caring for patients

• You need to be able to apply and analyze
  information and

• You also need to evaluate information
       Preparing to take a
         Nursing exam
• Exam questions are based on the cognitive
  learning domain (how an individual learns) of
  Bloom’s Revised Taxonomy
• For further information on Bloom’s Revised
• Questions on nursing exams are based on the
  first five levels of Bloom’s Revised Taxonomy
Cognitive Levels of

– Requires committing facts to memory

  • You are required to remember information
    that forms the foundation for nursing

  • Knowledge is basic information you need to
    think critically and make decisions related
    to your client
– Requires understanding information
  committed to memory
  • You must also translate, interpret and
    determine implications of the information

  • Recognizing the significance of the
    information is another step in critical
    thinking and being able to make decisions
    related to your client
– Requires a higher level of understanding of
   • You need to know the information and understand its

   • You must solve and modify, change, or use this
     information in real life situations or scenarios

   • In order to provide competent and safe nursing care,
     you must be able to apply the information in a clinical
– Requires an even higher understanding of the
  • You must know, understand and be able to apply
  • You must look at a variety of data and recognizing the
    commonalities, differences and inter-relationships.
     – That is, You must identify, dissect, and evaluate the
       information presented

         » You must sort through high volumes of data when
           caring for clients. You must be able to analyze the
           data in order to understand what the problem is and
           how to intervene
– Requires an even higher understanding
  of the information
   • You must know, understand, apply and
     be able to analyze the information.
   • The learner makes decisions based on
     in-depth reflection, criticism and
How to Prepare for Exams Using the
          Cognitive Levels
 Example: Studying Medications: Furosemide
• Remembering: Memorize the classification of
  Furosemide (Lasix).

• Understanding: Develop an understanding of the
  action of Furosemide (Lasix).

• Applying: Identify specific patient situations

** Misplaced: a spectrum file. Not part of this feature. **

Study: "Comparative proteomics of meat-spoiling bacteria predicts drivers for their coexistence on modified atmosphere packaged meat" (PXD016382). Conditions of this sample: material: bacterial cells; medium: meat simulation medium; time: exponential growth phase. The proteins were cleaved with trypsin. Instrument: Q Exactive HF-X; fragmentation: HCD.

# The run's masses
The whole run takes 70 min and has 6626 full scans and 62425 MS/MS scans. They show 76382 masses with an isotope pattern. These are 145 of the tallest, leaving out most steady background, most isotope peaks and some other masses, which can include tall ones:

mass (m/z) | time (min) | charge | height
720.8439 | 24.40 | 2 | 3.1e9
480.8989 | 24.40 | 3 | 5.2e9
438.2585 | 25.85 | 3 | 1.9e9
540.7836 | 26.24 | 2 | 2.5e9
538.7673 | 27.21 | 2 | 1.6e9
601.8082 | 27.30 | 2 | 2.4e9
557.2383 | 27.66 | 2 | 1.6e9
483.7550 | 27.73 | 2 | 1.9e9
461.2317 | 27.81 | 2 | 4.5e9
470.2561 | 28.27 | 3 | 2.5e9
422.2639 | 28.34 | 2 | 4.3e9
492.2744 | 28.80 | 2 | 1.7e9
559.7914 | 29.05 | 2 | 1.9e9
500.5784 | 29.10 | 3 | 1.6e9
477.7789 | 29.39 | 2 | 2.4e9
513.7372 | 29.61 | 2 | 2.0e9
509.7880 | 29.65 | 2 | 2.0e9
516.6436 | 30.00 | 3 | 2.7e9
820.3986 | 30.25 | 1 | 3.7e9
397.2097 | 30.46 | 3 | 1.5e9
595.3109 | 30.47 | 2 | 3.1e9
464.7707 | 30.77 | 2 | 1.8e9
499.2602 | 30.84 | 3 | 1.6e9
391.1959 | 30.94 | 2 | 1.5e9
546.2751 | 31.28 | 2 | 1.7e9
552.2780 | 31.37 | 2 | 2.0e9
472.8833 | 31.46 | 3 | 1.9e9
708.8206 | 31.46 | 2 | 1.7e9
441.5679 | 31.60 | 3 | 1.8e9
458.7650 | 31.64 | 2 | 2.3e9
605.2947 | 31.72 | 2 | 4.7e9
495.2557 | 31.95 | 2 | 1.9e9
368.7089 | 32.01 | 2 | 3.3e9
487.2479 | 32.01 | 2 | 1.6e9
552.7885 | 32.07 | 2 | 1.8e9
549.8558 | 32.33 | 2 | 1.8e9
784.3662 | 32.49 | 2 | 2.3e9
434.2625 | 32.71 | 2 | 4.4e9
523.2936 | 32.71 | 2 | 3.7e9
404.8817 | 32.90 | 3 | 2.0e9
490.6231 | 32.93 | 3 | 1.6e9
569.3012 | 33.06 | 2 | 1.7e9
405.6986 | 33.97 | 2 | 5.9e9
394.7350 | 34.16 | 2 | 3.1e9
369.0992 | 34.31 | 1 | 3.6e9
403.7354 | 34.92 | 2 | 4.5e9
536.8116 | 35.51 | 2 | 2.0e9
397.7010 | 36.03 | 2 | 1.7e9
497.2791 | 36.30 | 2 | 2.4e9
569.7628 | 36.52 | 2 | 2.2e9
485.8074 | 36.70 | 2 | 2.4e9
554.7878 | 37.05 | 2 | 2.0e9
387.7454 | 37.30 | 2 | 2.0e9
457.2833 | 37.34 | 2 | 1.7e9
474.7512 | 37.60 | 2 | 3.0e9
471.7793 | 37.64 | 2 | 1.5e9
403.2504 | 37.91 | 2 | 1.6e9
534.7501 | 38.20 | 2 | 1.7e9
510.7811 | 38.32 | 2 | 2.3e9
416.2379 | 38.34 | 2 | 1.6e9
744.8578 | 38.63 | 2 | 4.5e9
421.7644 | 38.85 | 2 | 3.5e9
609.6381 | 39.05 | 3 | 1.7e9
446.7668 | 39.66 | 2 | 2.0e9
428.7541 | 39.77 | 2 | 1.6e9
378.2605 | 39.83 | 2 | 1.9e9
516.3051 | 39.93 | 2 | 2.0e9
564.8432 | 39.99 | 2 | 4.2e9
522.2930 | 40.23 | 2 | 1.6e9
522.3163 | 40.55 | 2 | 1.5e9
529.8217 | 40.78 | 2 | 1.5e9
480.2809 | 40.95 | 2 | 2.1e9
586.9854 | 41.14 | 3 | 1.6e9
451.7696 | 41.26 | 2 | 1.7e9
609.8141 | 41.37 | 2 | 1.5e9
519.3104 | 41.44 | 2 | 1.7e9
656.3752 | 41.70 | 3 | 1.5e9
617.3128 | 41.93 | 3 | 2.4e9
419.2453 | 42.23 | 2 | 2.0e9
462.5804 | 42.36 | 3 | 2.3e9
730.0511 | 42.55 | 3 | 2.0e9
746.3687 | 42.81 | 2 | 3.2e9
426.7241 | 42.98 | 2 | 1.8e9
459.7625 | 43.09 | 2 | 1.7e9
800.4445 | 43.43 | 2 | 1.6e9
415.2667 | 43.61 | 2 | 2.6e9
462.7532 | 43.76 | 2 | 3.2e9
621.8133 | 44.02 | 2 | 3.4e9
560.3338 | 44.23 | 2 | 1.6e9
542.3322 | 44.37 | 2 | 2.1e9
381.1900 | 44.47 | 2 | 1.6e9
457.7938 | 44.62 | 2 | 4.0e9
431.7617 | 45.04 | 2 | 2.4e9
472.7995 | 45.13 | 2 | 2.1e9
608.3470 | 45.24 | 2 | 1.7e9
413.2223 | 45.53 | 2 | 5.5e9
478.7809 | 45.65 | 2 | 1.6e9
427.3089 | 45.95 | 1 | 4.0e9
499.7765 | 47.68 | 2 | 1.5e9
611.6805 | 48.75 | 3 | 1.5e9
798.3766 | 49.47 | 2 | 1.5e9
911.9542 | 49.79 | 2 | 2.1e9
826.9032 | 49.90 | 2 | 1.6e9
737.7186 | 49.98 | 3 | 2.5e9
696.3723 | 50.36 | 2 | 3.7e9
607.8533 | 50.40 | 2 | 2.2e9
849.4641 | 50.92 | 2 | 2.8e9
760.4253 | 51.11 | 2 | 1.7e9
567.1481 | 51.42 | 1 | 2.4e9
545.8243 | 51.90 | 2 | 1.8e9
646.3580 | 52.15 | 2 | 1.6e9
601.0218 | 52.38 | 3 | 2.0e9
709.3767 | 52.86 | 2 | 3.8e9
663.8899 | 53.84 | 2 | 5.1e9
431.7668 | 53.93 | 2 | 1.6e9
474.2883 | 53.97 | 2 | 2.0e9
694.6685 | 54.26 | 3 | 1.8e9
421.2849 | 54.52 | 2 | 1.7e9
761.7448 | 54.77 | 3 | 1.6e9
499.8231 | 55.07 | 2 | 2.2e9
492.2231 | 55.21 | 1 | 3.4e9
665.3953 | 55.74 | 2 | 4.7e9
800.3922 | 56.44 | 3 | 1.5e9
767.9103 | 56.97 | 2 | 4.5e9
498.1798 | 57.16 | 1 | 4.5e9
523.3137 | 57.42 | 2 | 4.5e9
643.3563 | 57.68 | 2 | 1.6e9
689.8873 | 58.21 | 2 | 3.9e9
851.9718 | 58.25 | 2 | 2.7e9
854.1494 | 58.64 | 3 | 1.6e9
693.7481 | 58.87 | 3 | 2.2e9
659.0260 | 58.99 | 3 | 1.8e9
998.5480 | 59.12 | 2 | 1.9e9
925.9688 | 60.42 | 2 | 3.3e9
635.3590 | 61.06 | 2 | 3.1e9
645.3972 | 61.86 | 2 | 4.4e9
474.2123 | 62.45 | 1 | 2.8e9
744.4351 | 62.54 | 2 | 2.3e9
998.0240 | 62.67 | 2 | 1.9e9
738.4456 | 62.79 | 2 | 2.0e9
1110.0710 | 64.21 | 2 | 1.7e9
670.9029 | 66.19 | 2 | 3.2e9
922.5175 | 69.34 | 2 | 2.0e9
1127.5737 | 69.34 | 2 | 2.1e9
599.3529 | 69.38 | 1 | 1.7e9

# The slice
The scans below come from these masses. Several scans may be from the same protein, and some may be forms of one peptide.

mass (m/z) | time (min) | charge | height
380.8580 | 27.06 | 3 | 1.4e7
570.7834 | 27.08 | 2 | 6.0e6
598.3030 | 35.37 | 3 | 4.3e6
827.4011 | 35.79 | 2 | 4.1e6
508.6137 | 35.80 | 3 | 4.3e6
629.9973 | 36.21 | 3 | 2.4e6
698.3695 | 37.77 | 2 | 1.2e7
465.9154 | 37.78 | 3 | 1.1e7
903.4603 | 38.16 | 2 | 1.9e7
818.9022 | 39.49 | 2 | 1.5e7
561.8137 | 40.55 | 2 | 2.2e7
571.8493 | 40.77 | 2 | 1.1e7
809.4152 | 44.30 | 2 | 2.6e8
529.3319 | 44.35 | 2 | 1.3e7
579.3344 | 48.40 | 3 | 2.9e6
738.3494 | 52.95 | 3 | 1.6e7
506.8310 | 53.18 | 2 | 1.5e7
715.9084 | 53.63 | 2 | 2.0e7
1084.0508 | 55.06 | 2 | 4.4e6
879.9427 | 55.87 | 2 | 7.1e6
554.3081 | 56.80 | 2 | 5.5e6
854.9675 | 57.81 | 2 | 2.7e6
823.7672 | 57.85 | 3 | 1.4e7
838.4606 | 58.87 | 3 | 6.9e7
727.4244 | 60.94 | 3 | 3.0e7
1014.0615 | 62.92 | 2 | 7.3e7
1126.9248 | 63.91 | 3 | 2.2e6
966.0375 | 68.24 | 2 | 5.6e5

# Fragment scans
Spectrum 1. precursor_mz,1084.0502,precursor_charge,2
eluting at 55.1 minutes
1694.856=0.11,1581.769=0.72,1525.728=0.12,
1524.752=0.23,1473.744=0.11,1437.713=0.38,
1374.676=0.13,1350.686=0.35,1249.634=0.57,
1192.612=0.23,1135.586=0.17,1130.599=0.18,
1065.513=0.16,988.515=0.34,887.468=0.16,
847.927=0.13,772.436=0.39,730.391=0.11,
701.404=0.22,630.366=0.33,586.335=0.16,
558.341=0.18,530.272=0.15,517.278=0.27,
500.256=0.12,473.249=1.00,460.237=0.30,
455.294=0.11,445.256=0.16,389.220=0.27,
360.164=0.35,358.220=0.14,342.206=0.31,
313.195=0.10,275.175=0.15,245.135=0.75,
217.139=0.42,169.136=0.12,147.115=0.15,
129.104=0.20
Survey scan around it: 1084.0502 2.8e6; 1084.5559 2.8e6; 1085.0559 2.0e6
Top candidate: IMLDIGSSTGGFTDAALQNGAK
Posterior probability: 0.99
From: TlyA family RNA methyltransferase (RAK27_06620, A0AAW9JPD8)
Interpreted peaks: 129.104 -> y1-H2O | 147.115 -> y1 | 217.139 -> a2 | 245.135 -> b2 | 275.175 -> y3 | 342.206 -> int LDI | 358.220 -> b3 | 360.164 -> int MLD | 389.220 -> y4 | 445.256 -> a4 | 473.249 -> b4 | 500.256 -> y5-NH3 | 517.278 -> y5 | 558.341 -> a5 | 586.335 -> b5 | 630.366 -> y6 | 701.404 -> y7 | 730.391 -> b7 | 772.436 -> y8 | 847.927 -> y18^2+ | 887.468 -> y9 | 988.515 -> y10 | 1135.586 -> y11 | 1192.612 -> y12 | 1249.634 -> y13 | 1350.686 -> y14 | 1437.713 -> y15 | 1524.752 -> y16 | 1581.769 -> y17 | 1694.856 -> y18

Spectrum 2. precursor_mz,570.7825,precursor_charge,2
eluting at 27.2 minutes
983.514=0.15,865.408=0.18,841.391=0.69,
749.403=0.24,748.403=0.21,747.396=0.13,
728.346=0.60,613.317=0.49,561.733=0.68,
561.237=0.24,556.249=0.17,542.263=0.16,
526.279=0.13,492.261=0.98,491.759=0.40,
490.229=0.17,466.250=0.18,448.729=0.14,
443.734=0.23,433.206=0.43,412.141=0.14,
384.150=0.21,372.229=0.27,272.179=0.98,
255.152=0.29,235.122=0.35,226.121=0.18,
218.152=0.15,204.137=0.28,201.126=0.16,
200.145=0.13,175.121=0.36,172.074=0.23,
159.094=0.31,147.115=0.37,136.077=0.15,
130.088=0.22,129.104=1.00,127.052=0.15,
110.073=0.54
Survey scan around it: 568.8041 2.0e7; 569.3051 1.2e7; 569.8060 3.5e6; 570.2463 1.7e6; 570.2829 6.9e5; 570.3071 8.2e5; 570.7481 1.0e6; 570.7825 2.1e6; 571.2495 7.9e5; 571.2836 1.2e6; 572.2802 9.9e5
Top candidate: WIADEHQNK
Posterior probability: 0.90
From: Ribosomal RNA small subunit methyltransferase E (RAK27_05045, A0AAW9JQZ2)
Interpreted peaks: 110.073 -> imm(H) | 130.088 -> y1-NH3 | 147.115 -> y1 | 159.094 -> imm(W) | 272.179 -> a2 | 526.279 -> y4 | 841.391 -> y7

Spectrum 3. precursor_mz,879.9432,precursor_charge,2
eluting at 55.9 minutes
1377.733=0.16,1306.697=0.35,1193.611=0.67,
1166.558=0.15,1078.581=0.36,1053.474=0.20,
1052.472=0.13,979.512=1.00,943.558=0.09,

where Furosemide (Lasix) would be used; Identify
  specific patient situations requiring the care of
  the patient receiving the medication.
 How to Prepare for Nursing Exams
    Using the Cognitive Levels
 Example: Studying Medications: Furosemide
• Analyzing: Differentiate among the side
  effects of Furosemide (Lasix) and other
  medications. Determine priorities and
  explore relationships among data.

• Evaluating: Make decisions based on
  reflection; what is the expected outcome
  of Furosemide (Lasix).
Furosemide (Lasix) is a/an:
A. Stimulant laxative.
B. Beta Blocker.
C. Diuretic.
D. Antidepressant.
A. Incorrect. Furosemide does not
    aid in bowel elimination.

B. Incorrect. Furosemide does not block cardiac receptors.

C. Correct. Furosemide is classified as a Loop or High Ceiling

D. Incorrect. Furosemide is not an antidepressant.
Furosemide (Lasix) acts to:
A. Prevent reabsorbtion of water.
B. Increase peristalsis.
C. Block the reuptake of serotonin.
D. Inhibit beta receptor activity.
A. Correct. Furosemide causes increased
   fluid excretion.

B. Incorrect. Furosemide does not promote

C. Incorrect. Furosemide does not cause
   more serotonin to be available.

D. Incorrect. Furosemide does not act to
   slow the heart rate.
Before helping a patient receiving Furosemide
(Lasix) get out of bed, the nurse would:

A.   Put slippers on the patient.
B.   Dangle the patient at bedside.
C.   Take a blood pressure while supine.
D.   Calculate intake and output.
A.   Incorrect. While putting slippers on the patient is important,
     it does not relate to Furosemide administration.

B.   Correct. Loss of fluid volume from Furosemide lowers the
     blood pressure and patient might become lightheaded.

C.   Incorrect. Taking blood pressure is important. However, taking
     one blood pressure while supine will not tell the nurse if the
     patient is having orthostatic changes,

D.   Incorrect. Keeping track of I&O is important. However, it
     should be ongoing and not necessary to calculate before helping
     a patient out of bed.